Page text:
Even though it's unlikely that this nasty, fraught election summer will include a "silly season," I want to play a game. To better expose the increasingly frightening dishonesty of our media, I want to pretend that John Kerry and John Edwards are Republican senators running for the White House against an incumbent Democratic administration.
Let's begin by flipping the candidate biographies from Left to Right:
A four-term senator, GOP hard-liner John Kerry likes to invoke his tour of duty as a naval officer on a patrol boat during the Vietnam War as his core qualification for the presidency. Indeed, this Boston Brahmin who attended Swiss finishing school may be said to wear his four months inside Vietnam like Teflon armor to deflect all political sallies against his ultra-conservative Senate voting record. But questions about his Vietnam service remain.
While this Republican fat cat -- Kerry's wife Thereza Heinz Kerry controls between $900 million and $3.2 billion (millions of which flow to extreme right-wing causes) -- surrounds himself with a small cadre of former crew members at campaign appearances, about 200 of John Kerry's former Vietnam War swift boat veterans, including 17 out of 24 officers in his division, have signed a public letter stating that John Kerry, the Republican nominee for president, is unfit to be commander-in-chief.
OK. First, ask yourself whether your favorite newshour has ever aired the real-life provocative story of the anti-Kerry swift boat veterans. Given the importance Kerry accords his Vietnam experience, the censure by so many former comrades opens a crucial chapter in the Kerry biography that voters need to hear about. No dice? Wouldn't the media be all over the story if John Kerry were a Republican? Imagine the 24-7, blood-in-the-water feeding frenzy that 200 Air National Guard veterans could trigger by writing the same kind of public letter calling George W. Bush unfit to be president. That's the game.
For further fun, picture the dense, grey broadsheets The New York Times would fill to explain the web of Thereza Heinz Kerry's political philanthropy if it served beneficiaries as insane-right as MoveOn.org (one of Thereza's actual beneficiaries) is lunatic-left. Personally, I wonder about the propriety of Heinz Kerry money flowing to political advocacy groups that spew filth at her husband's political opponent. Big Media don't.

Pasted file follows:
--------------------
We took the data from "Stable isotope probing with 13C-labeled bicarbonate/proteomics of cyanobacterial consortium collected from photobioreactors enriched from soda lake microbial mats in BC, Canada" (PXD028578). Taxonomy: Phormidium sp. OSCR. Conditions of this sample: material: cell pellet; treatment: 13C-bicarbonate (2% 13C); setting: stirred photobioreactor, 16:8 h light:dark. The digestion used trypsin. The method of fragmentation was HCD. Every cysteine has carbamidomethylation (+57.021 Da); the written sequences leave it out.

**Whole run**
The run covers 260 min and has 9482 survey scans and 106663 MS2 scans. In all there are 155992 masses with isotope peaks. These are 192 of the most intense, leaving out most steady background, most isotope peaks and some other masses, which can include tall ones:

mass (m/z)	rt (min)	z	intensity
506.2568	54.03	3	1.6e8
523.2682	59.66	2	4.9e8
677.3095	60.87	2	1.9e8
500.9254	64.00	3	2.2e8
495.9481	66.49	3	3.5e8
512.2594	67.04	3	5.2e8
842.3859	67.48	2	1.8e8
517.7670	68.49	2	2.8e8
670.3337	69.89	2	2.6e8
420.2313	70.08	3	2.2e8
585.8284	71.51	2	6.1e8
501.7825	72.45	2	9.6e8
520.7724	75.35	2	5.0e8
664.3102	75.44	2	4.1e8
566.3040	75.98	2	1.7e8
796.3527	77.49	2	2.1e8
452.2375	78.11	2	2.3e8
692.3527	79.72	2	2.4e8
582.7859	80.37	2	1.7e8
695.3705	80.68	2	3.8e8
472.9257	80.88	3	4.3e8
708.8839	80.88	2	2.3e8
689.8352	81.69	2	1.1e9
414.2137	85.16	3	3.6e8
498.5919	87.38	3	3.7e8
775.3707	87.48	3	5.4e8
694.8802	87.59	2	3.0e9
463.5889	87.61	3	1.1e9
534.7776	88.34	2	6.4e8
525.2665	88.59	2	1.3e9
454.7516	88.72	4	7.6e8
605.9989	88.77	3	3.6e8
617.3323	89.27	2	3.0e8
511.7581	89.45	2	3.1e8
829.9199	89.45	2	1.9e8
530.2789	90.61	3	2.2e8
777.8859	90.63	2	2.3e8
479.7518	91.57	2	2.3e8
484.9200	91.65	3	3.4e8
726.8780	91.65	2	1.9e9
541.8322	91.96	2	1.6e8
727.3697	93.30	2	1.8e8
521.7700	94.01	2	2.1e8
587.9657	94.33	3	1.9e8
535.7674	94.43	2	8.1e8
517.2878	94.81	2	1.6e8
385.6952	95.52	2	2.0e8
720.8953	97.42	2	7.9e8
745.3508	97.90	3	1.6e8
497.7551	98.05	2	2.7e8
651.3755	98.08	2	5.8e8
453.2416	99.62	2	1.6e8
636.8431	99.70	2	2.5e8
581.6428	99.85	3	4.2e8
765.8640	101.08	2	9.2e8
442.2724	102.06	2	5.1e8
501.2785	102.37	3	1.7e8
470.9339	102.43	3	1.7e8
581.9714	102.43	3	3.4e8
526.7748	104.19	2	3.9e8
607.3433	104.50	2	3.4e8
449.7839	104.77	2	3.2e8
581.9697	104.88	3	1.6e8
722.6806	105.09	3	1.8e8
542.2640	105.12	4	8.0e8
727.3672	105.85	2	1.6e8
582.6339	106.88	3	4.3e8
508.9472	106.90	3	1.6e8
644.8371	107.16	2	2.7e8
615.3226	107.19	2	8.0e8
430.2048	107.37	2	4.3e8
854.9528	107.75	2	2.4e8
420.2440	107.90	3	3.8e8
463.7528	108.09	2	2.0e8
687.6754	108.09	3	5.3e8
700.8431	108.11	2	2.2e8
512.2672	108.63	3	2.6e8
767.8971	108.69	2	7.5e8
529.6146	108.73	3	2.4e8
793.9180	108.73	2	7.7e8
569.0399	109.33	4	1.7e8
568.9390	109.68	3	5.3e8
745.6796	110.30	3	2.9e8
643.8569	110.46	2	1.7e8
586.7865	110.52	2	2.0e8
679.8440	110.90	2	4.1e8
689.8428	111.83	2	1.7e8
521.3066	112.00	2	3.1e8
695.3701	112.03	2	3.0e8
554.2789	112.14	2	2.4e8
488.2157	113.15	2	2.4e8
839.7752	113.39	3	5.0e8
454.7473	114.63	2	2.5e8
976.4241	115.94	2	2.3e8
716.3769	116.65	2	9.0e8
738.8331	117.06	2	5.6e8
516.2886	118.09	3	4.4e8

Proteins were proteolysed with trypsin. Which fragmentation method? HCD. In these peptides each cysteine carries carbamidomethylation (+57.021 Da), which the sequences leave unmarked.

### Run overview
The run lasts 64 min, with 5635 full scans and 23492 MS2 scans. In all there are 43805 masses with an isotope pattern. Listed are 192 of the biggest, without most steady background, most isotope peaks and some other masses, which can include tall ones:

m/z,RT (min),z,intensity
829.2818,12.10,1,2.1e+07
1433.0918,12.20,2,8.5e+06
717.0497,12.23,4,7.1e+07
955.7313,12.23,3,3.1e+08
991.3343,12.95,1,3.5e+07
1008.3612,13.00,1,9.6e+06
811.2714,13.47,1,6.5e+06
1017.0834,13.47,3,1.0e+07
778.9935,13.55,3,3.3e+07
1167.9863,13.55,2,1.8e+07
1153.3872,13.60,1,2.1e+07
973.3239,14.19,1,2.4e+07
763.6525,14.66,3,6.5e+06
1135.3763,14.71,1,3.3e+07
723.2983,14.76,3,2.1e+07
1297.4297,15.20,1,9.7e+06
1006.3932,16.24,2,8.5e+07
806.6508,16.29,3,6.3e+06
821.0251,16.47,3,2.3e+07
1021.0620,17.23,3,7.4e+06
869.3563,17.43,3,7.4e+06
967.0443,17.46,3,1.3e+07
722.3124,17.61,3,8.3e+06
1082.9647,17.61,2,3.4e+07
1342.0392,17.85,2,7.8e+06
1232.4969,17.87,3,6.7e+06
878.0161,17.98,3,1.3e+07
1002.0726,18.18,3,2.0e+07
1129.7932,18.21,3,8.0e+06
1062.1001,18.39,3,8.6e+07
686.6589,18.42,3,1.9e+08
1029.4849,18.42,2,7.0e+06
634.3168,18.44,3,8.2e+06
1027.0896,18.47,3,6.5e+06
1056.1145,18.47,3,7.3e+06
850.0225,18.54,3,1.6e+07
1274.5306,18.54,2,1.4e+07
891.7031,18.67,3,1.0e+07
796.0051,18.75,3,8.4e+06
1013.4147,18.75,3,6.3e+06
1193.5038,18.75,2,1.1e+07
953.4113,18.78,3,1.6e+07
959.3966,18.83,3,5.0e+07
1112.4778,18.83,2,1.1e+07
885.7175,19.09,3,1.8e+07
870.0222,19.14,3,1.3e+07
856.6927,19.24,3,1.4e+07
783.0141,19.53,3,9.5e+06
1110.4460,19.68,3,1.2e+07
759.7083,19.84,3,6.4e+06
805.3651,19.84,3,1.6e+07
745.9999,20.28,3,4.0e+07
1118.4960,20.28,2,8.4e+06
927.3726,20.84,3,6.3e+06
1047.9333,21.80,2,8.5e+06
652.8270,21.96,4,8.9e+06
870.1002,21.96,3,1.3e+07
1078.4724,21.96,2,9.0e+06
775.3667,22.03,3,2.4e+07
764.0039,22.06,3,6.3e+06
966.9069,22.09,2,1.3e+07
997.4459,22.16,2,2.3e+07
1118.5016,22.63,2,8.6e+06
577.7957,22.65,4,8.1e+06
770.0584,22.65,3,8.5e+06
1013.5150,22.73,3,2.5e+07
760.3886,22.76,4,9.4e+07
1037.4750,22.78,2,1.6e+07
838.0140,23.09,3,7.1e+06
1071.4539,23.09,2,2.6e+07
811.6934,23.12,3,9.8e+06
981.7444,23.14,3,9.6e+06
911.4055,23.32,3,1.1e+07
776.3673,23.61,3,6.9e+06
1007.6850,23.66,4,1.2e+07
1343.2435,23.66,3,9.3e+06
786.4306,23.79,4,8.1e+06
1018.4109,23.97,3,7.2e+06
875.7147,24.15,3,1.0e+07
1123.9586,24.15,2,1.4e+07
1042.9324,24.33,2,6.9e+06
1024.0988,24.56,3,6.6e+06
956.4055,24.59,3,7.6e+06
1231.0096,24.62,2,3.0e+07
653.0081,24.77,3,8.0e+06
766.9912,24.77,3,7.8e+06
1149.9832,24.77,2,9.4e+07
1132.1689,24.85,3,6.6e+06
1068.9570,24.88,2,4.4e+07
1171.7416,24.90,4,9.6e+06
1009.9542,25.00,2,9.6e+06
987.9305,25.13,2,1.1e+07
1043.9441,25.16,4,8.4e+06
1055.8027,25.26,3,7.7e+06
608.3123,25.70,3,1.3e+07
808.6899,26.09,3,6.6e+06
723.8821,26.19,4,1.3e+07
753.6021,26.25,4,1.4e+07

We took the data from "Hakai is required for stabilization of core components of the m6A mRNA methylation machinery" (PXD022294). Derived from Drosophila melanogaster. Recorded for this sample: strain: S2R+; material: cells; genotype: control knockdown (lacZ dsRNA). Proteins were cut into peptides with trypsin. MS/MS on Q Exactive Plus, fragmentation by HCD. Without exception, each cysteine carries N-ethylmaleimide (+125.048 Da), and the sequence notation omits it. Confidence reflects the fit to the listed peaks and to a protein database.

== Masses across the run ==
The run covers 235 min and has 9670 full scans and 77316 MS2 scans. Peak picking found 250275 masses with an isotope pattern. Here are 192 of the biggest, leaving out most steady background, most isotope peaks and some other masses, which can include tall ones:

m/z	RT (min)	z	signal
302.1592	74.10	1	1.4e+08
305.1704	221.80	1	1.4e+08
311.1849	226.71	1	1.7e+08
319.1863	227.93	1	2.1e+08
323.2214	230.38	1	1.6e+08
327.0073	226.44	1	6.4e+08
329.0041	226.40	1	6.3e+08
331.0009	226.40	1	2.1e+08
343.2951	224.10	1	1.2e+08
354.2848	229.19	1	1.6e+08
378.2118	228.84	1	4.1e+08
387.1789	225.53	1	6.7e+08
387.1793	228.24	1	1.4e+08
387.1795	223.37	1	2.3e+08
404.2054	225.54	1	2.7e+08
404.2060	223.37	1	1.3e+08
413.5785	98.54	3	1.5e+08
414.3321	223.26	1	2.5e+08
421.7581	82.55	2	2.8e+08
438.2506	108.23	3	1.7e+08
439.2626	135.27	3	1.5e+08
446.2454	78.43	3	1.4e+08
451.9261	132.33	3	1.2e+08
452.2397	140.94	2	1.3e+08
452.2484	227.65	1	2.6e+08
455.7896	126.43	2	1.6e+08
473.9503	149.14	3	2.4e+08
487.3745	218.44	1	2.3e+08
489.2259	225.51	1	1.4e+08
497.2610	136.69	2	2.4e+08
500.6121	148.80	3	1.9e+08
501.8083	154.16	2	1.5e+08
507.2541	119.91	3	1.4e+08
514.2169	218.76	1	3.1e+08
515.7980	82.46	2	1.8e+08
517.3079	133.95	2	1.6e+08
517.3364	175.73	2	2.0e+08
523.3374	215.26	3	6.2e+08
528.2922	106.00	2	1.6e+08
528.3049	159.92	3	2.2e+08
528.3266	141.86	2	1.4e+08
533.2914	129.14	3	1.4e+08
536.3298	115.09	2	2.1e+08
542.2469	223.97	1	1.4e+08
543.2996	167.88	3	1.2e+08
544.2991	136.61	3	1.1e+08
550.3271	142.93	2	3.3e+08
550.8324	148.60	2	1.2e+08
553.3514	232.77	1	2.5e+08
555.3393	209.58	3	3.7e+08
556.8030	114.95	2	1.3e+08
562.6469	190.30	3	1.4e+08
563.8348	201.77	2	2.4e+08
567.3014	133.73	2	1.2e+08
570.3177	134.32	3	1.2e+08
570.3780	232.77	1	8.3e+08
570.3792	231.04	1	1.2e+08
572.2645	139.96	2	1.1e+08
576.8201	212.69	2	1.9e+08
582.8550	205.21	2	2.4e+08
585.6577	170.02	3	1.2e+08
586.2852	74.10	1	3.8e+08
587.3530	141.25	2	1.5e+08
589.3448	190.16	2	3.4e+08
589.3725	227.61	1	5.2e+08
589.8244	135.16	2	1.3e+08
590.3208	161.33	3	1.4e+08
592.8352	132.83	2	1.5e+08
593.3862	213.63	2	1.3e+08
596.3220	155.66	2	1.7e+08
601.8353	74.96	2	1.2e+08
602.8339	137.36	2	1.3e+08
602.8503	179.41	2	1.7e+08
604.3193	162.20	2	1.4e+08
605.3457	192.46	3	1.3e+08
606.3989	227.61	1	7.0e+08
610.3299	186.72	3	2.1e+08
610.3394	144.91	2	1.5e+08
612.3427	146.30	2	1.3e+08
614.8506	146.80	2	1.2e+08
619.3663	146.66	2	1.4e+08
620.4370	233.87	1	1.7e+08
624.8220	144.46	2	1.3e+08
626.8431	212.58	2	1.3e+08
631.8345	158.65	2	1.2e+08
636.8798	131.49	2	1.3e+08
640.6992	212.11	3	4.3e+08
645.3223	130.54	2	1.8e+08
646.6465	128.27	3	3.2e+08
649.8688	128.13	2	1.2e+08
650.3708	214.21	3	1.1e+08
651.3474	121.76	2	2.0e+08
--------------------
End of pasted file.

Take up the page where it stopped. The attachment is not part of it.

To play on, imagine how curious the media would become if Laura Bush were a right-wing billionairess who not only spread her dollars around "ultra-conservative" organizations working to destroy the Democratic ticket, but also refused, a la the real Mrs. Kerry, to release her tax returns. That might make a headline or two -- or two hundred.
Then there's John Edwards, who, in our game, is the Republican son of a millworker:
GOP veep nominee John Edwards entered politics in 1998 after amassing a fortune as a trial lawyer specializing in medical malpractice cases involving babies born with cerebral palsy -- a legal specialty now associated with junk science. In the case that established his reputation, Edwards stood before a North Carolina jury and closed his case in the voice of an unborn baby girl.
"She speaks to you through me," the future Republican star said. "And I have to tell you right now -- I didn't plan to talk about this -- right now I feel her. I feel her presence. She's inside me, and she's talking to you. ... She said at 3:00, 'I'm fine.' She said at 4:00, 'I'm having a little trouble, but I'm doing OK.' 5:00, she said, 'I'm having problems.' At 5:30, she said, 'I need out.'"
I can just hear the Kerry campaign now, telling us Edwards' real-life channeling experience makes him eminently qualified to attend state funerals. But what about the astounding detail that Edwards, self-touting savior of us little people, avoided paying $600,000 in Medicare taxes even as he was attacking tax shelters that shortchange Medicare on the campaign trail?
This story gets a big media yawn. Somehow, I don't think reporters would fall asleep at the keyboard if the politician doing the $600,000 tax-dodge were a Republican named Dick Cheney.
Such stories, of course, are just the tip of the tip, which means this is a game without an ending. But it does have a point. "The media ... wants Kerry to win," Newsweek's assistant managing editor Evan Thomas said recently. "They're going to portray Kerry and Edwards as being young and dynamic and optimistic and there's going to be this glow about them ... that's going to be worth maybe 15 points."
There's honesty about dishonesty for you. But doesn't it make you want to take your marbles and go home?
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